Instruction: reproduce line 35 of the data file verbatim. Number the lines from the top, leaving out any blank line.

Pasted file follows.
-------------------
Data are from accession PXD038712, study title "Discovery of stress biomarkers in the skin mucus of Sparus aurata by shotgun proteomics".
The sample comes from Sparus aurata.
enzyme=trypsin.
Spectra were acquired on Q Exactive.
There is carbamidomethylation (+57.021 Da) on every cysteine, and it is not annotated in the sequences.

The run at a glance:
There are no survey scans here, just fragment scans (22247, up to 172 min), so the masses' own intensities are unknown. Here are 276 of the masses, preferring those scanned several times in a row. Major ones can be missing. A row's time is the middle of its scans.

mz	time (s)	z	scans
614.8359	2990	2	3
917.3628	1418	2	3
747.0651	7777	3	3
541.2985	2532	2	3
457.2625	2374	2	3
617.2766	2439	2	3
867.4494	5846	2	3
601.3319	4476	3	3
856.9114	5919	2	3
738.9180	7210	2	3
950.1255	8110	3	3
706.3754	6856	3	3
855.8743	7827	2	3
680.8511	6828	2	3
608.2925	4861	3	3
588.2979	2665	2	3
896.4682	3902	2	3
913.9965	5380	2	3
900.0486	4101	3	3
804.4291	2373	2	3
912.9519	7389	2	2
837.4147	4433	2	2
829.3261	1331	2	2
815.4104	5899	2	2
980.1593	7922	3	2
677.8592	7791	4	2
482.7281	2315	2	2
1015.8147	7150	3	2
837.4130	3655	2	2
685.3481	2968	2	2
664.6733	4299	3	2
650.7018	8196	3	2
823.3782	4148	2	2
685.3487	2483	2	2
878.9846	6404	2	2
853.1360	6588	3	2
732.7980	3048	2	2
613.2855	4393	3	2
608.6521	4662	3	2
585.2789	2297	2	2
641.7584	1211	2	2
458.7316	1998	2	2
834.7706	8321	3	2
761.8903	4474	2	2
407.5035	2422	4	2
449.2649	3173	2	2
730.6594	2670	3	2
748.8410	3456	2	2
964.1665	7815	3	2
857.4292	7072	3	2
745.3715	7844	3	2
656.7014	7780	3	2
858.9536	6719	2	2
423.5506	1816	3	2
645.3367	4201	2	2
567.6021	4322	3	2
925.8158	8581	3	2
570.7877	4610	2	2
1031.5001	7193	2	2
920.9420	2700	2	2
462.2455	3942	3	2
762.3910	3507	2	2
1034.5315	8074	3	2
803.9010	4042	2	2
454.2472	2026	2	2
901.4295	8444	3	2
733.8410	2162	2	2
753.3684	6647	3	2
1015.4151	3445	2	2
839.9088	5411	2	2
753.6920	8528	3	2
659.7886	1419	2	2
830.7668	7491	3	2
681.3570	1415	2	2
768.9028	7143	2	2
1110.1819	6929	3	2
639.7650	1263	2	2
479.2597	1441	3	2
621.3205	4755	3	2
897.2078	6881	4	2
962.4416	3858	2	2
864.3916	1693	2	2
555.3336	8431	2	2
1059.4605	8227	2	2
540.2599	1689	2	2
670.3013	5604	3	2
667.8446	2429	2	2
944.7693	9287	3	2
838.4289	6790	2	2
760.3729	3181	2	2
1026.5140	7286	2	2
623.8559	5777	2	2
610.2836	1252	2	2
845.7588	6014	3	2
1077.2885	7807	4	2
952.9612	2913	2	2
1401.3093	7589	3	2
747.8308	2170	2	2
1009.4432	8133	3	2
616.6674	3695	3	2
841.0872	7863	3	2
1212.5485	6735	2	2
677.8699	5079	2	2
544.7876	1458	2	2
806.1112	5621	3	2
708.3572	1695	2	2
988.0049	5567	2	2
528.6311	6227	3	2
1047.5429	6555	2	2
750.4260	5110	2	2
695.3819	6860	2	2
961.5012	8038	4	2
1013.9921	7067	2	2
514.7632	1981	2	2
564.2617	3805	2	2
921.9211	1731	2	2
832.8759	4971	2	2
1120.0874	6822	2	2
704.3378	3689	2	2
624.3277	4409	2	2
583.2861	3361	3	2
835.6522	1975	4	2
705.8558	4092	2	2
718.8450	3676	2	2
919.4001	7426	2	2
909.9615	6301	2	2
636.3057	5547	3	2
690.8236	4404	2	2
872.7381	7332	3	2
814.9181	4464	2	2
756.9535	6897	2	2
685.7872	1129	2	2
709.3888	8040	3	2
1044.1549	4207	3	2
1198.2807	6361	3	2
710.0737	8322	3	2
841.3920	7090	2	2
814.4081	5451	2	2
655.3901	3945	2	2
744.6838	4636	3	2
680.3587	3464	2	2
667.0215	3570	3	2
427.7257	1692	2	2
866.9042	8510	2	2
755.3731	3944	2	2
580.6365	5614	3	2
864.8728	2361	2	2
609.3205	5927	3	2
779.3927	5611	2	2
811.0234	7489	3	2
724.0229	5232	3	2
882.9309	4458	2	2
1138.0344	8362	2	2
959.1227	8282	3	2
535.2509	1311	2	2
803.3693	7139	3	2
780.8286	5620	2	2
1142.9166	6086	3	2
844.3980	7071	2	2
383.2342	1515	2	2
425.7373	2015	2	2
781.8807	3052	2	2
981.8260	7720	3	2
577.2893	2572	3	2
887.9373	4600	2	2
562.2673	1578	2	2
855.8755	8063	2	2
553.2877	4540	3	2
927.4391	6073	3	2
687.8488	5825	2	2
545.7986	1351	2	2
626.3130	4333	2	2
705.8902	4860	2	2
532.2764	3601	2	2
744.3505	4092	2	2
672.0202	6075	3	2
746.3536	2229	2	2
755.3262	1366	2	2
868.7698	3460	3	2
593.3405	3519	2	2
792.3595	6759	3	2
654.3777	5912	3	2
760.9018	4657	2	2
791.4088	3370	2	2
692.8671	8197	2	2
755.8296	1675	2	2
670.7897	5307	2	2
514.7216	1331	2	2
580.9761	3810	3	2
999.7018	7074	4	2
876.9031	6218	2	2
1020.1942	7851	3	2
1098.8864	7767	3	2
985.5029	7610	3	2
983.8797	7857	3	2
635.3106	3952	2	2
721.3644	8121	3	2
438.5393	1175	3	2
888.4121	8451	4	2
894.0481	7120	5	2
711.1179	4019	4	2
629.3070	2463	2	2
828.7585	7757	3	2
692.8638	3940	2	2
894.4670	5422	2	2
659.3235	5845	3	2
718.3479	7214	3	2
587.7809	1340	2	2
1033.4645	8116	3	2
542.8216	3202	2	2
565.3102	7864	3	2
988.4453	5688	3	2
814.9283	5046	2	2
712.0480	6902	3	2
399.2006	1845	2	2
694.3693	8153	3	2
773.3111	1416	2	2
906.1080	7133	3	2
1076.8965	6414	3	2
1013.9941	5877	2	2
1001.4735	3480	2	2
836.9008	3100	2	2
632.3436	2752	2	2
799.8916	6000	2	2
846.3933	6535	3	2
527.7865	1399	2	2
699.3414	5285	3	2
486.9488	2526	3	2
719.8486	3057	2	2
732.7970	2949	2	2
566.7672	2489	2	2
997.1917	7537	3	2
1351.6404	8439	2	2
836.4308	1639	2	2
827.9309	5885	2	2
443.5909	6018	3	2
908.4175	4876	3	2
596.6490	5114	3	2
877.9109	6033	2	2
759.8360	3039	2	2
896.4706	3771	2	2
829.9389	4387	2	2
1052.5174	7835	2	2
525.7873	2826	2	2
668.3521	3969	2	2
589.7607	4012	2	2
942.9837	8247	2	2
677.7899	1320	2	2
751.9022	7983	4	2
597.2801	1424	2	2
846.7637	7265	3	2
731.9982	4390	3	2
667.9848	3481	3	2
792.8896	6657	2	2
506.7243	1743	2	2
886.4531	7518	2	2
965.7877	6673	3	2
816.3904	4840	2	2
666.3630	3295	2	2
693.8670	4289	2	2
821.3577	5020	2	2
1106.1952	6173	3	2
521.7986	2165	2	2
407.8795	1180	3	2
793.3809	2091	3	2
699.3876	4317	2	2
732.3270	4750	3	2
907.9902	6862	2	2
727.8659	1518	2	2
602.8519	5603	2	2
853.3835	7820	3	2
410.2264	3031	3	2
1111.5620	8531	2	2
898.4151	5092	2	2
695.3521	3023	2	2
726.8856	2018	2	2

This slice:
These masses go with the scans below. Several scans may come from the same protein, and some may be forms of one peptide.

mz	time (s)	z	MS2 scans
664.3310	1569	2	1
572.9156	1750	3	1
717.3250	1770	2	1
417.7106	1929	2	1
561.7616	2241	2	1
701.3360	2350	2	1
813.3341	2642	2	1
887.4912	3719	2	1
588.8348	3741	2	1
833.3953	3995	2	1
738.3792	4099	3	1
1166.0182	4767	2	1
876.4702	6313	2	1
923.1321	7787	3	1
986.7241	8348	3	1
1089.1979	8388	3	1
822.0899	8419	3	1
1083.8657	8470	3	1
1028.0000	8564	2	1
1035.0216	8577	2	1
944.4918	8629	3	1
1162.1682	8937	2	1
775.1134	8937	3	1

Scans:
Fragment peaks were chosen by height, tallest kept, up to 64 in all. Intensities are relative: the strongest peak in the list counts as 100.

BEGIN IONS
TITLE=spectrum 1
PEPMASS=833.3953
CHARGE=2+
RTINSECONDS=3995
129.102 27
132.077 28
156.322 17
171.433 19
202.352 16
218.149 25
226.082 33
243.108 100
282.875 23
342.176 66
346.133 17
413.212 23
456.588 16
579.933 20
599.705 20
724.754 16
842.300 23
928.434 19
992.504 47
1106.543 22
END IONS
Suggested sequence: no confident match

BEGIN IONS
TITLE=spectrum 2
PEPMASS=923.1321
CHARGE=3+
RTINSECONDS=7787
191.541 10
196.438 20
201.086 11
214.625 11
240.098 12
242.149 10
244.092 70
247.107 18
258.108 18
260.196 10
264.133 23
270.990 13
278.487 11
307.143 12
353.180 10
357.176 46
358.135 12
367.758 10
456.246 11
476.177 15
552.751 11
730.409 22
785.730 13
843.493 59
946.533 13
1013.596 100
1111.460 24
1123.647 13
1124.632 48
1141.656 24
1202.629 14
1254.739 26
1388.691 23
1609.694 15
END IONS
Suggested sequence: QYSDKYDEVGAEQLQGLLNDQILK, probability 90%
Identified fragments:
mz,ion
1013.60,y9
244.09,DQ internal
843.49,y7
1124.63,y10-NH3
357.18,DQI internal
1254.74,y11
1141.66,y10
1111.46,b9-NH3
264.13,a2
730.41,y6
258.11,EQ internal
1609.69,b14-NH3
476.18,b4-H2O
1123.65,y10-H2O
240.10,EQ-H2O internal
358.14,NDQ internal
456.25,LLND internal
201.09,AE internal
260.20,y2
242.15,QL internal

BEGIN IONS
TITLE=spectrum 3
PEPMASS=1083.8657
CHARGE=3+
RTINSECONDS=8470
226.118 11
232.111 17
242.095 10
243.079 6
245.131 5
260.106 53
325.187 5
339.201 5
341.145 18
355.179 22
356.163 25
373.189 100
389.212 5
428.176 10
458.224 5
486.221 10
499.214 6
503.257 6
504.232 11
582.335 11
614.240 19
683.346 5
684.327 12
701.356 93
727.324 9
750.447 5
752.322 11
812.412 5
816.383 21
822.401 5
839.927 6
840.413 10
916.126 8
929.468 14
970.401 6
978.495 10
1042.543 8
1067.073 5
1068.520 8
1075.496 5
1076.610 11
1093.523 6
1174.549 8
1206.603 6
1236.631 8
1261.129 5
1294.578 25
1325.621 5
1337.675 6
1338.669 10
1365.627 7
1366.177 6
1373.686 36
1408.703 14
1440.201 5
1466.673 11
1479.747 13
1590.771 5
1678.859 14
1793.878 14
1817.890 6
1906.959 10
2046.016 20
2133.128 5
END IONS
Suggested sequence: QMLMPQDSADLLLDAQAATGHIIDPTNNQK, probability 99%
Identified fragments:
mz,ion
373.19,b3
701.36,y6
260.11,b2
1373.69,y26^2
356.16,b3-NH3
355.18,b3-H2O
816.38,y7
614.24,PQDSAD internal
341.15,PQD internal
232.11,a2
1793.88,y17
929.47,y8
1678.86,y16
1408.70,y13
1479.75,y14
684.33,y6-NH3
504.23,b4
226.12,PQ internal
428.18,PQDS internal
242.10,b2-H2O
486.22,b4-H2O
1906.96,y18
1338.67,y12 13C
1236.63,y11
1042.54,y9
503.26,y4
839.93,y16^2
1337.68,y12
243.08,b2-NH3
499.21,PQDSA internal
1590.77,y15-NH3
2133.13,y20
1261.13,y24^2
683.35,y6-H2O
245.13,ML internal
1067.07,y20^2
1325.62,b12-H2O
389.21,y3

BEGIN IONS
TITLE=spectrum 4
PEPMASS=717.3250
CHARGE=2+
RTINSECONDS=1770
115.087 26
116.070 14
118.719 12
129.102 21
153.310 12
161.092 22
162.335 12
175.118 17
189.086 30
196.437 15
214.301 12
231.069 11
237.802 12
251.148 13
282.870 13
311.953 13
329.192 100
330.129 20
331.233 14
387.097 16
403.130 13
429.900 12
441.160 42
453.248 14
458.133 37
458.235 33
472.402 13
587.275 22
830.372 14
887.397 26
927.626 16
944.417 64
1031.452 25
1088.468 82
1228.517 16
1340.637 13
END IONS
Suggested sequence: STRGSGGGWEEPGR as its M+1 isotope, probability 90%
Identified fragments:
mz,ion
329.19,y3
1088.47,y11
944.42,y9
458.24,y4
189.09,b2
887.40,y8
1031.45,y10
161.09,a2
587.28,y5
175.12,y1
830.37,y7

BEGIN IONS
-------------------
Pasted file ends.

482.7281	2315	2	2